Americans Think Highly Of U.S.-Made Products

Americans habitually tell pollsters they prefer to buy goods made in this country. Is this a matter of patriotism, or do they feel the U.S.-made goods are superior? An international Associated Press/Ipsos-Public Affairs survey suggests both factors are at work. Among the U.S. respondents, 76 percent “strongly agreed” they’d “rather buy an American product— assuming the quality and price were the same”; 17 percent “moderately agreed.” Just 9 percent agreed strongly (plus 17 percent moderately) that U.S. goods “are not worth the money.”

Speaking of money, Americans don’t see U.S. goods as a great bargain: 67 percent agreed (27 percent strongly) that “American products are more expensive”; 31 percent disagreed (8 percent strongly). As you can see from the chart, most Americans think well of the quality of goods made here. (The poll didn’t specify a point of reference; respondents abroad were likely comparing U.S.-made goods to their own countries’ products.)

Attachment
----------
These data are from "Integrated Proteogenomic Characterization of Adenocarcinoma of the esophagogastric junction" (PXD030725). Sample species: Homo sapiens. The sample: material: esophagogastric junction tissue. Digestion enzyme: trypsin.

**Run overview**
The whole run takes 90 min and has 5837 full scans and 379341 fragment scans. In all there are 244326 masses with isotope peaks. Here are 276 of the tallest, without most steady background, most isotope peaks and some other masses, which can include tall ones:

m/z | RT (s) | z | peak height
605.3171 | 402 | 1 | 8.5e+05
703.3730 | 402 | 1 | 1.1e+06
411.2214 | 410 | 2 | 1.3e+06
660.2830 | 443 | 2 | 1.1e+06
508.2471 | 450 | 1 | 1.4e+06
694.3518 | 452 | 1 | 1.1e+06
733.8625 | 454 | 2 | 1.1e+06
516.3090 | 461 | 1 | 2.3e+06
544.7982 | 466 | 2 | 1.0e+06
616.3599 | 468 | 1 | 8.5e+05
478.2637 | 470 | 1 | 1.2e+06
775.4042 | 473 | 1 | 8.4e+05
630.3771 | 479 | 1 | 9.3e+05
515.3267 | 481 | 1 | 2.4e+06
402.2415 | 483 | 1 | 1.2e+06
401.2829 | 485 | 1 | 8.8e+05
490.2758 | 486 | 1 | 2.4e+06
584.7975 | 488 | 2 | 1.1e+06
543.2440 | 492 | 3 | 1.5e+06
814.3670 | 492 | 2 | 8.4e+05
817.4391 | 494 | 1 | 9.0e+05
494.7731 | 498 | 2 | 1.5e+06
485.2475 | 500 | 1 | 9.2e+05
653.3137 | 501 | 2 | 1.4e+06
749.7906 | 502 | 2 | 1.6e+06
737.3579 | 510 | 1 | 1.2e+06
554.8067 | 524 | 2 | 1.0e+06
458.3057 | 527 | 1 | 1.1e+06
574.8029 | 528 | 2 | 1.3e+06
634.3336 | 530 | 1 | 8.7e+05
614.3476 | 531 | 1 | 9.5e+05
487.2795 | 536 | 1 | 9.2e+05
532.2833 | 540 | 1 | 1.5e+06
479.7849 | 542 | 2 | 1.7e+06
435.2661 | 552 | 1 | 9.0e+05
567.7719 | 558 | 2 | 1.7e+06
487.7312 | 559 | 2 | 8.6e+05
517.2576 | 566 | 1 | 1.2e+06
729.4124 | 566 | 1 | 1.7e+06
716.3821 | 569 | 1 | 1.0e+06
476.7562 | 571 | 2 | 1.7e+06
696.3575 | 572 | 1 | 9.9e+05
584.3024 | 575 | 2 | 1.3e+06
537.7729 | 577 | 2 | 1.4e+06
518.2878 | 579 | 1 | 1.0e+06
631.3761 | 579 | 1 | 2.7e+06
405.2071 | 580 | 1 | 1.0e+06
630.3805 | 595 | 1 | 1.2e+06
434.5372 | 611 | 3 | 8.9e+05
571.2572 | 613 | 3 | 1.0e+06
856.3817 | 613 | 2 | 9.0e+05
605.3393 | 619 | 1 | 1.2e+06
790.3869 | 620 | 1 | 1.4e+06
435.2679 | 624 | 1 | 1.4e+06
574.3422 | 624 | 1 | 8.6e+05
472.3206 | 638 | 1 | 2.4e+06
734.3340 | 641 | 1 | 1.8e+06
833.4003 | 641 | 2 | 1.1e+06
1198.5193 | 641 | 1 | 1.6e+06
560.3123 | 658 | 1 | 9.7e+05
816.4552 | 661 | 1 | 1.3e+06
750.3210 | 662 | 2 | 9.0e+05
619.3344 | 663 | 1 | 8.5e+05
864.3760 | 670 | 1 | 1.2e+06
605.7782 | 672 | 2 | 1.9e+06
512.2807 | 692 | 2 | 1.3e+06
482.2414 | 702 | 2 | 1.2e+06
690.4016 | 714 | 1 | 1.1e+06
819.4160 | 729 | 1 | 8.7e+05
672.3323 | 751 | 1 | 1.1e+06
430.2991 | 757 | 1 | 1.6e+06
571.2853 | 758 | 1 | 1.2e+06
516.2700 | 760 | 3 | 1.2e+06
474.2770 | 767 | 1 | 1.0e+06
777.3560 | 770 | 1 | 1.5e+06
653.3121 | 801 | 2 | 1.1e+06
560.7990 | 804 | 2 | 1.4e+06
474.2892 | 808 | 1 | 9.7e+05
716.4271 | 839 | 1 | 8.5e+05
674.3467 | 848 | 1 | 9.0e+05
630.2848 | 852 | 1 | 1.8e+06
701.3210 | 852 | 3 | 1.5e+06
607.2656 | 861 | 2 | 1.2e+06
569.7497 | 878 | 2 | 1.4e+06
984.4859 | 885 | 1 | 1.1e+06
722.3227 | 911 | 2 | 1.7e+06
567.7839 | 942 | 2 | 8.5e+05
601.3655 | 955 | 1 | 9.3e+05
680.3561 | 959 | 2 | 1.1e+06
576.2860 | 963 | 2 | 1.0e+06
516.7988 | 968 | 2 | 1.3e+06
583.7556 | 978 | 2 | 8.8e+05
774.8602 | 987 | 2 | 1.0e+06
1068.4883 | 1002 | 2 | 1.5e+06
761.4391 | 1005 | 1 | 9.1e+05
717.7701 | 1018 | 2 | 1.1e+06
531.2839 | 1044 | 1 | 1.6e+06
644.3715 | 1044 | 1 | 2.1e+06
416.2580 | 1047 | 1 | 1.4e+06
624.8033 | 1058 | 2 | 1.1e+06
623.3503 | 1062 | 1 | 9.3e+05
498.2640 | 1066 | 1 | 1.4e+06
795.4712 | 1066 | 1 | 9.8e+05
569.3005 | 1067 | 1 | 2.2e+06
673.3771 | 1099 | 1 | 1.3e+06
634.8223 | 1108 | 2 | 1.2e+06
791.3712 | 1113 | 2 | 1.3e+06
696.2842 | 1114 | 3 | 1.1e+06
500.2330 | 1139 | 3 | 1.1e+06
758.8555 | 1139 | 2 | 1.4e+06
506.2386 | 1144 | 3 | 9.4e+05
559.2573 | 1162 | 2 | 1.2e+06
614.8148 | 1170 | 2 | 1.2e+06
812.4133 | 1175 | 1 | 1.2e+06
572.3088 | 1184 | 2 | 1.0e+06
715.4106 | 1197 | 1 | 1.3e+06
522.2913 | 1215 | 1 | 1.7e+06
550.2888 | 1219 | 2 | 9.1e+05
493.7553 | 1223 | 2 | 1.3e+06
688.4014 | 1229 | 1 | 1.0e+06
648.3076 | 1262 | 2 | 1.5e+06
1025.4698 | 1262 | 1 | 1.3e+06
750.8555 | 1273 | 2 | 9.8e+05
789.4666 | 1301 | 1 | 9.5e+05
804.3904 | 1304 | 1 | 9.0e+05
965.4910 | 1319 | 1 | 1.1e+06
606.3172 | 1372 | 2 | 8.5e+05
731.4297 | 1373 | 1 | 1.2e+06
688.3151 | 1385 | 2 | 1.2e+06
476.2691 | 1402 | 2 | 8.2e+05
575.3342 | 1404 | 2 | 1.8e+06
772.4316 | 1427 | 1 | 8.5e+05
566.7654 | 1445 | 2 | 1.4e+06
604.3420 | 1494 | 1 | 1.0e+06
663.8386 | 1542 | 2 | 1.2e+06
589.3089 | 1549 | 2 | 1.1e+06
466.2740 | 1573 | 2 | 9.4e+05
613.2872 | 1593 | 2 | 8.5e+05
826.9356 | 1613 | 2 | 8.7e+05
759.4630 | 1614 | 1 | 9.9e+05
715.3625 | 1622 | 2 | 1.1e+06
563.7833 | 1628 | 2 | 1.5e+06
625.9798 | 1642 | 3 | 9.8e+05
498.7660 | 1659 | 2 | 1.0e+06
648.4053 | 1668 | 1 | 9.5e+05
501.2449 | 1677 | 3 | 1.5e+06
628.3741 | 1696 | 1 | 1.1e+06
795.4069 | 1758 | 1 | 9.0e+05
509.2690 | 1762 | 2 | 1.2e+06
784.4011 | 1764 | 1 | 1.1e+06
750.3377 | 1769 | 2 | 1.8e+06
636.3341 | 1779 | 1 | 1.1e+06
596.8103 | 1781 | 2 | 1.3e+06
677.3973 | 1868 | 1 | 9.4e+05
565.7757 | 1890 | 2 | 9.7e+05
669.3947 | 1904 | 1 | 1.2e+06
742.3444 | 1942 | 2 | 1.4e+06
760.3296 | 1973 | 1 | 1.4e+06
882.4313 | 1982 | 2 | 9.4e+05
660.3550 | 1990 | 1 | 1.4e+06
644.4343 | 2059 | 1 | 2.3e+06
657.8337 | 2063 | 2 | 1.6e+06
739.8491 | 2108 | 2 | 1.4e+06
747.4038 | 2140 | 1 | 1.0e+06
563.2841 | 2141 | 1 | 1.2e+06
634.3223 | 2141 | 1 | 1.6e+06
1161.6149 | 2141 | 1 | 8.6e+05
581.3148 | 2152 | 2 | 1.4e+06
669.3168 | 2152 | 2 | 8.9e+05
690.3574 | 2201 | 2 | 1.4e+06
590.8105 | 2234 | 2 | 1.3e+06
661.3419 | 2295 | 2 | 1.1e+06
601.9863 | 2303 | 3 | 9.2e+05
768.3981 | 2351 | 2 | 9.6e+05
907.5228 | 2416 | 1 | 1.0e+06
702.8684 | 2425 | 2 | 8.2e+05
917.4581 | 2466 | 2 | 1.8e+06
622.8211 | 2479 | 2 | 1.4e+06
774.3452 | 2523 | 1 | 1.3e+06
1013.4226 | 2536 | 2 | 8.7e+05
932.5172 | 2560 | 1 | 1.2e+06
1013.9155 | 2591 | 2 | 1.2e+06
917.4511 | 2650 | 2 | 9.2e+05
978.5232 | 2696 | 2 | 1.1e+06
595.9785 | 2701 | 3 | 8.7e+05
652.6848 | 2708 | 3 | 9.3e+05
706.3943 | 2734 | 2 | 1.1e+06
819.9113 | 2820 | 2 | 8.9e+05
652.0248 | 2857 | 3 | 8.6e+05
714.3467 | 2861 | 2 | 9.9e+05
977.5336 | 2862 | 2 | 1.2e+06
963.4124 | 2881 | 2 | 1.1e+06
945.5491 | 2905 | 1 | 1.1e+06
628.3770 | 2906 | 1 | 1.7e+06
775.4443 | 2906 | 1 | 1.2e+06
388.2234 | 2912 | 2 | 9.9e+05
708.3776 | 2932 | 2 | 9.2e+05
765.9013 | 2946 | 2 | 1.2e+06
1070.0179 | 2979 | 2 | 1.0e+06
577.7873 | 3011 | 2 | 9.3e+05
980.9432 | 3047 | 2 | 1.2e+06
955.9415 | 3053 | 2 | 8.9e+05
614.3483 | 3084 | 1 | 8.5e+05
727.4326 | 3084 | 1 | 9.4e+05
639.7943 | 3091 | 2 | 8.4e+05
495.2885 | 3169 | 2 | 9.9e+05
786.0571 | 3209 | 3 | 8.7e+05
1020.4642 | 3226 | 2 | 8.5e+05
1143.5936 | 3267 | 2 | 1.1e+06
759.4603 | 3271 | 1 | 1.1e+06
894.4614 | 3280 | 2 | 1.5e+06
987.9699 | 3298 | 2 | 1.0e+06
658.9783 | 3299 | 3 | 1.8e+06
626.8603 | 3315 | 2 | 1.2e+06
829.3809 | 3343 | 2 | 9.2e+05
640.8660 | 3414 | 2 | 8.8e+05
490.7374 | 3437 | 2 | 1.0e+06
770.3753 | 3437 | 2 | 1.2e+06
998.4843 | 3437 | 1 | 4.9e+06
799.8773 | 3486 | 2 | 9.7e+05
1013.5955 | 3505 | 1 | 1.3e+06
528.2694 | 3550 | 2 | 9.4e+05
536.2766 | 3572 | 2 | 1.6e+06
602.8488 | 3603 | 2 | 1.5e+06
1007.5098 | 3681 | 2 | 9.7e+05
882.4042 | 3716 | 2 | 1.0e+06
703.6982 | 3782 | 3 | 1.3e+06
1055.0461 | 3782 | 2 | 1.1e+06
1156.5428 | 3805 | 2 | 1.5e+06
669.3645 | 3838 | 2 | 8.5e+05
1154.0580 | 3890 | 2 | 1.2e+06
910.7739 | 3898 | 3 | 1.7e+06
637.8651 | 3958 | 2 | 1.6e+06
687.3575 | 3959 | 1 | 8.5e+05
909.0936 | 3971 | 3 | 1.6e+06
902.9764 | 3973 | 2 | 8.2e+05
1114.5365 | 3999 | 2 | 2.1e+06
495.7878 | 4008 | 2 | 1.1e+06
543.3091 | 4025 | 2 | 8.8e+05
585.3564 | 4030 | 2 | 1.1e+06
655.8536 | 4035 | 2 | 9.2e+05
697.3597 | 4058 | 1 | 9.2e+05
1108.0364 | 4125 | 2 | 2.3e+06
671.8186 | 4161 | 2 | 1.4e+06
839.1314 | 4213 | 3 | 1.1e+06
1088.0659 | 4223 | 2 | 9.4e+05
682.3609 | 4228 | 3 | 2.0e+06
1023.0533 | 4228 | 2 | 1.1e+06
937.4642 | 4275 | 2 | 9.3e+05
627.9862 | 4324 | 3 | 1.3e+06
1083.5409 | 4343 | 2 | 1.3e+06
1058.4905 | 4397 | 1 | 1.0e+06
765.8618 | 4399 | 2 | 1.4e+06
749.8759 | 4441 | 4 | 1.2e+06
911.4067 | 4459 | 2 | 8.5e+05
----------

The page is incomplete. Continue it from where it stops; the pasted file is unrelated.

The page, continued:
Unsurprisingly, consumers elsewhere were less enthused. In Canada, 20 percent agreed (6 percent strongly) that they’d prefer to buy American goods. Little wonder the number was so low, since just 18 percent said they believe (4 percent strongly) that American goods are better in quality. Thirty-two percent believe (10 percent strongly) that American goods aren’t worth the money. In the five Western European countries included in the poll, Spain displayed the highest disdain for U.S. products: 38 percent believe (22 percent strongly) that American goods aren’t worth the money. The U.K. had the highest proportion of people saying American goods are higher in quality (35 percent, including 10 percent agreeing strongly). In France, 10 percent felt that way (2 percent strongly), as did 14 percent in Germany (2 percent strongly) and 15 percent in Italy (5 percent strongly).